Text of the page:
Compressive Sensing with Cross-Validation and Stop-Sampling for Sparse Polynomial Chaos Expansions


Compressive sensing is a powerful technique for recovering sparse solutions of underdetermined linear systems, which is often encountered in uncertainty quantification analysis of expensive and high-dimensional physical models. We perform numerical investigations employing several compressive sensing solvers that target the unconstrained LASSO formulation, with a focus on linear systems that arise in the construction of polynomial chaos expansions. With core solvers l1_ls, SpaRSA, CGIST, FPC_AS, and ADMM, we develop techniques to mitigate overfitting through an automated selection of regularization constant based on cross-validation, and a heuristic strategy to guide the stop-sampling decision. Practical recommendations on parameter settings for these techniques are provided and discussed. The overall method is applied to a series of numerical examples of increasing complexity, including large eddy simulations of supersonic turbulent jet-in-crossflow involving a 24-dimensional input. Through empirical phase-transition diagrams and convergence plots, we illustrate sparse recovery performance under structures induced by polynomial chaos, accuracy, and computational trade-offs between polynomial bases of different degrees, and practicability of conducting compressive sensing for a realistic, high-dimensional physical application. Across test cases studied in this paper, we find ADMM to have demonstrated empirical advantages through consistent lower errors and faster computational times.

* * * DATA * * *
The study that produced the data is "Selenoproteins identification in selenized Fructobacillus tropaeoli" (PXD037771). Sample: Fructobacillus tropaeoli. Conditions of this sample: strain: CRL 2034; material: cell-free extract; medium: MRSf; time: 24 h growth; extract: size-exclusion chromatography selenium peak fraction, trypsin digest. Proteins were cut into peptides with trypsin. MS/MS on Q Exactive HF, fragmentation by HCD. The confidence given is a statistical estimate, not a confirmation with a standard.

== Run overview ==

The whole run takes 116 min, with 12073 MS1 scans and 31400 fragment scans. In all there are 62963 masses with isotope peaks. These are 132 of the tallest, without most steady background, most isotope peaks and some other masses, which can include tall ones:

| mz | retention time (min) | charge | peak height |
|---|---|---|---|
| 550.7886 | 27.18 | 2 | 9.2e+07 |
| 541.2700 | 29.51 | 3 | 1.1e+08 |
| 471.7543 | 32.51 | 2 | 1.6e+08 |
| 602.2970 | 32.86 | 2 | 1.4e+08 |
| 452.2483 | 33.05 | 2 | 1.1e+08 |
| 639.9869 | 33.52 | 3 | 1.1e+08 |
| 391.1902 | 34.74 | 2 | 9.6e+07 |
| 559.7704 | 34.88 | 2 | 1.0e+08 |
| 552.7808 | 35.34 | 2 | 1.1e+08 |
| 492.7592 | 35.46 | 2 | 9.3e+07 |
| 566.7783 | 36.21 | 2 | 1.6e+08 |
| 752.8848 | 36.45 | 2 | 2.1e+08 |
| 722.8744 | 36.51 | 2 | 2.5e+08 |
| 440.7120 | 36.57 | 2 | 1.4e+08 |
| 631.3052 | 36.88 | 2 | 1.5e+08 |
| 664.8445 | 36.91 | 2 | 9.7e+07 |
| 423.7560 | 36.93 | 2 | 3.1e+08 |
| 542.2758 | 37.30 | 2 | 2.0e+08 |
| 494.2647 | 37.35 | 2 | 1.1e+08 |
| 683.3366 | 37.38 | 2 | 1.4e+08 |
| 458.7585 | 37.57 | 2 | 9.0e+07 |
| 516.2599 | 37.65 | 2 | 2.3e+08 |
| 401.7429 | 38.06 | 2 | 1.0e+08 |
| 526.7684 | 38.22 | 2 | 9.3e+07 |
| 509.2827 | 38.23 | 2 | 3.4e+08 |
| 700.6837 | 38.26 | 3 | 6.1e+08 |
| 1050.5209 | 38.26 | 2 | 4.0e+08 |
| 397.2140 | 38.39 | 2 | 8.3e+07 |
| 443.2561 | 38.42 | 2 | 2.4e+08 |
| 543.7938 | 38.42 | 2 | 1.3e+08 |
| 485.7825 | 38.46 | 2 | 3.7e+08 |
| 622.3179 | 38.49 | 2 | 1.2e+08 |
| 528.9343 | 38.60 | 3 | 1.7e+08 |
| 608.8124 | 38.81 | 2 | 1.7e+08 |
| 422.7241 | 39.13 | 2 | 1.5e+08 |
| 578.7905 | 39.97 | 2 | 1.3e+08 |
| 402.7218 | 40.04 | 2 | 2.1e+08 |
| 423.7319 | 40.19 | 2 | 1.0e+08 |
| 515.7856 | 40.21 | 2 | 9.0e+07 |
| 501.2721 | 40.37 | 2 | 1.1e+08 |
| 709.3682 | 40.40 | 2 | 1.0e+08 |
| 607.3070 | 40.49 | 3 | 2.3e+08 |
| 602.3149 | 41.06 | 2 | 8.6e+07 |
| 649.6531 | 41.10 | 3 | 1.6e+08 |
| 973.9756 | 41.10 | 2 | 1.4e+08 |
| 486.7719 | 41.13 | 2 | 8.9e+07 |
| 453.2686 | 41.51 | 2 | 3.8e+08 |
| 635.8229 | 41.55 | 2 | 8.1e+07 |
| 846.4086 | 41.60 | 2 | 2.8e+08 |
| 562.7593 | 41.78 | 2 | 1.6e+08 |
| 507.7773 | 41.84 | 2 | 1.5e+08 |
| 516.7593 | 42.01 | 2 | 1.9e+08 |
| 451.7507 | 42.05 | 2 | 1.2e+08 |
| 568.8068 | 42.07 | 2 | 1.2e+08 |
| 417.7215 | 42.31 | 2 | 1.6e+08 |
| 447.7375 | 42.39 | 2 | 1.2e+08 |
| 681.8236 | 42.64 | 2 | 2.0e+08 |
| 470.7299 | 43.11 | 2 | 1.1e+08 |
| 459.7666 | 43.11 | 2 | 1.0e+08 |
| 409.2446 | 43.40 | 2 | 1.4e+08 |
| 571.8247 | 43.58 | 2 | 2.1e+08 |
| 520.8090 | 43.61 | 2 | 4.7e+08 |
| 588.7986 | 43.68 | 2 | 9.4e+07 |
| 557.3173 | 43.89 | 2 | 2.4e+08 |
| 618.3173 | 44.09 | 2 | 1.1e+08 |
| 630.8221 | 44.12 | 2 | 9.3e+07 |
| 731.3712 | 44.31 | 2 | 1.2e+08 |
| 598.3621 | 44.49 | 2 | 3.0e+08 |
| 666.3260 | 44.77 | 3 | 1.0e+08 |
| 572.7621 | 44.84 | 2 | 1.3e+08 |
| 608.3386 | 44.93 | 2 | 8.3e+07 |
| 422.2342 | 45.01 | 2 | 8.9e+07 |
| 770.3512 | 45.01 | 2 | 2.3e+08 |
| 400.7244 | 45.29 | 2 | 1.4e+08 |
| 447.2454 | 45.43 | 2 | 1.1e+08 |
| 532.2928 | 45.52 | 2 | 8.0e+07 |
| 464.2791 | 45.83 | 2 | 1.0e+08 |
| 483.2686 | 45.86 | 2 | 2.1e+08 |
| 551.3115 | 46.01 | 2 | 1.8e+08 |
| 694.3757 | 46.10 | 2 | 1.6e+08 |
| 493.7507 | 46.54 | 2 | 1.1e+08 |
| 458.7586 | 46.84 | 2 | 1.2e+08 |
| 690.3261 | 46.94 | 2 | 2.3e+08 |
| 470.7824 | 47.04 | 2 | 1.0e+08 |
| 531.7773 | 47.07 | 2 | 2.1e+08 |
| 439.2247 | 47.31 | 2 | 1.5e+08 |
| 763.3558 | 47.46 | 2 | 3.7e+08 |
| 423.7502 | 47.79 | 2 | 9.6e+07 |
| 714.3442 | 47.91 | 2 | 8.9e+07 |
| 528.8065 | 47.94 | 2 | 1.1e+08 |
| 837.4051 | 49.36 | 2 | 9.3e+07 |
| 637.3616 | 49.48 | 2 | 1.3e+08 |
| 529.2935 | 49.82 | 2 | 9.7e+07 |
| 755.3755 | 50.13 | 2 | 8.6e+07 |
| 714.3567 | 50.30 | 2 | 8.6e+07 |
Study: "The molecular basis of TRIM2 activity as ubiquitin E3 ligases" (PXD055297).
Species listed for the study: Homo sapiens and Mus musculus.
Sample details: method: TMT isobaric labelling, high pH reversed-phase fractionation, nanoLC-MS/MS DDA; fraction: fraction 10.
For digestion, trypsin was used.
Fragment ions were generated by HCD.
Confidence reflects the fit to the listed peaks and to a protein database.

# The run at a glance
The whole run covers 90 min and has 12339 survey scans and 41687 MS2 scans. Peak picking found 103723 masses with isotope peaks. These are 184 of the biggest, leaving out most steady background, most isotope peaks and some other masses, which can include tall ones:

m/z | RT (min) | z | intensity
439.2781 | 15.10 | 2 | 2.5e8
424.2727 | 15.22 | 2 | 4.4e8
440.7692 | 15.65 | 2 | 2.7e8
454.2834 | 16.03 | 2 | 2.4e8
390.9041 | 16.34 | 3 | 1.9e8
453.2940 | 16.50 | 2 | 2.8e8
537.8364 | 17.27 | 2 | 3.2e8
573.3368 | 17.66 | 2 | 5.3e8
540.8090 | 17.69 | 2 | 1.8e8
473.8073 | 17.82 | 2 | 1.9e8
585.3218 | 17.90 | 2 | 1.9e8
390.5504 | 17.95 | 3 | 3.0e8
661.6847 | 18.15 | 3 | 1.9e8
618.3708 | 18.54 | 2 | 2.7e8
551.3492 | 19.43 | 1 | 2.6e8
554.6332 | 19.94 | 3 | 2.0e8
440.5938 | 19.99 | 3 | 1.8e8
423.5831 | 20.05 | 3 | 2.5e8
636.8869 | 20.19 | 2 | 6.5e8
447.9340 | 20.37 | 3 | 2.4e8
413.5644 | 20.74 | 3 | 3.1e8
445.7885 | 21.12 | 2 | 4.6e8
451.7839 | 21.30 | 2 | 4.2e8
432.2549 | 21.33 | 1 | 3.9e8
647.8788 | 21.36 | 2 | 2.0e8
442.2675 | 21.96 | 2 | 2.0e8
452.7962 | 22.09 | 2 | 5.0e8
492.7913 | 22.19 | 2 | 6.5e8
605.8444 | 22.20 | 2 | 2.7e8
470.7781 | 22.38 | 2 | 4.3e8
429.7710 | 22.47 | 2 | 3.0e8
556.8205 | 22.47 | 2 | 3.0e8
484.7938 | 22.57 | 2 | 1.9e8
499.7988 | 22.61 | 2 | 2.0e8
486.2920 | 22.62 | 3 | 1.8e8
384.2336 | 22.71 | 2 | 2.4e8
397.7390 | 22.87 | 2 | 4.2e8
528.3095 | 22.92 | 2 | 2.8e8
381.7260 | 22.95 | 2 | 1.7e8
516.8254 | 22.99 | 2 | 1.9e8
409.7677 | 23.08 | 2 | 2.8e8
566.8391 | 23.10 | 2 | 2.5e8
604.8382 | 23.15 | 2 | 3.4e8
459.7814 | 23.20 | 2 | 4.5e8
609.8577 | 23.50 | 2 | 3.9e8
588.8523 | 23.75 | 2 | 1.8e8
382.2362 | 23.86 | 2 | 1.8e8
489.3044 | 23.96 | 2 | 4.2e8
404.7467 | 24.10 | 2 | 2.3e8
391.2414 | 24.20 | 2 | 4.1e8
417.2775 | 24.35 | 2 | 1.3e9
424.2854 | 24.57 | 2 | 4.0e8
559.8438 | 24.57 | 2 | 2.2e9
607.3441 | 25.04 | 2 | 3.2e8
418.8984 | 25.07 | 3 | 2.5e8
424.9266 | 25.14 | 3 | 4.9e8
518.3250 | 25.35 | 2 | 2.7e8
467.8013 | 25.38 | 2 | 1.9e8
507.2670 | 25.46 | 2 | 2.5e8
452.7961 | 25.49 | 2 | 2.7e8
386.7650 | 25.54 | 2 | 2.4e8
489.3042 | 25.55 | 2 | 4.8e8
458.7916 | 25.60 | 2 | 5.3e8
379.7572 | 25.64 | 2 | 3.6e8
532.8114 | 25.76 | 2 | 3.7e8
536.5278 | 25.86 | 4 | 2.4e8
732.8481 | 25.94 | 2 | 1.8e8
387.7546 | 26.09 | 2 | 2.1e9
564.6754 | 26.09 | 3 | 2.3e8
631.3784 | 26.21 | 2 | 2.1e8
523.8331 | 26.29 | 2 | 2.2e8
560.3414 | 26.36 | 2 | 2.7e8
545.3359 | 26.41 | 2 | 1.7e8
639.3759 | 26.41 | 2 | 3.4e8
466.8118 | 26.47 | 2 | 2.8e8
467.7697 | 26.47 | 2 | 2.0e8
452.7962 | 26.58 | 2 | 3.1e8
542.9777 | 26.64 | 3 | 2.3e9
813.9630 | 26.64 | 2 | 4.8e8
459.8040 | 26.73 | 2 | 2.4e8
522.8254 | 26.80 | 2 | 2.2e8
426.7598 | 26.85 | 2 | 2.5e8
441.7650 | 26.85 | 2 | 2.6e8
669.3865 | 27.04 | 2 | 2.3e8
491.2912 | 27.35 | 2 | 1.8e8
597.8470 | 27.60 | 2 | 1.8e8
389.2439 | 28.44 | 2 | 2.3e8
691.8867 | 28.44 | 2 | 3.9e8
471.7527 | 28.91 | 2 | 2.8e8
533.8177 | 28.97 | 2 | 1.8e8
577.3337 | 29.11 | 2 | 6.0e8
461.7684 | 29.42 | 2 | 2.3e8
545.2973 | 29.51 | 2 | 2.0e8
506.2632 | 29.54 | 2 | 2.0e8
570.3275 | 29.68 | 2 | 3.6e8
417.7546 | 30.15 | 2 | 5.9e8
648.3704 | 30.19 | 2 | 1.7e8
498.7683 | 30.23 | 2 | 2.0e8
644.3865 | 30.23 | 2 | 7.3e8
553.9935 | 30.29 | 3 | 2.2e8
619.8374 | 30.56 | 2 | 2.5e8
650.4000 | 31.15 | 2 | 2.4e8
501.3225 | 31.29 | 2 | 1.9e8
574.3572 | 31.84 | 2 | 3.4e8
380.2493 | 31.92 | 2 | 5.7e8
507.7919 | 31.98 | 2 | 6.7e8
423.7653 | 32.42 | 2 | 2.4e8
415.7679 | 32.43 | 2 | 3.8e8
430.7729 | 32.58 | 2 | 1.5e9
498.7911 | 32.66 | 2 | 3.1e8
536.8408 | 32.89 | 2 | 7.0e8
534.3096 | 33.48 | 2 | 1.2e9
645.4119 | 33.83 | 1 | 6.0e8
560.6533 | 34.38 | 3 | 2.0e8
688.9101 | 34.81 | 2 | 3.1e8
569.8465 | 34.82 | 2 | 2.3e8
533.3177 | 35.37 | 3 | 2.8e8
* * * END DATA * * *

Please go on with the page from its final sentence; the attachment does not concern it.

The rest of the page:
SIAM/ASA Journal on Uncertainty Quantification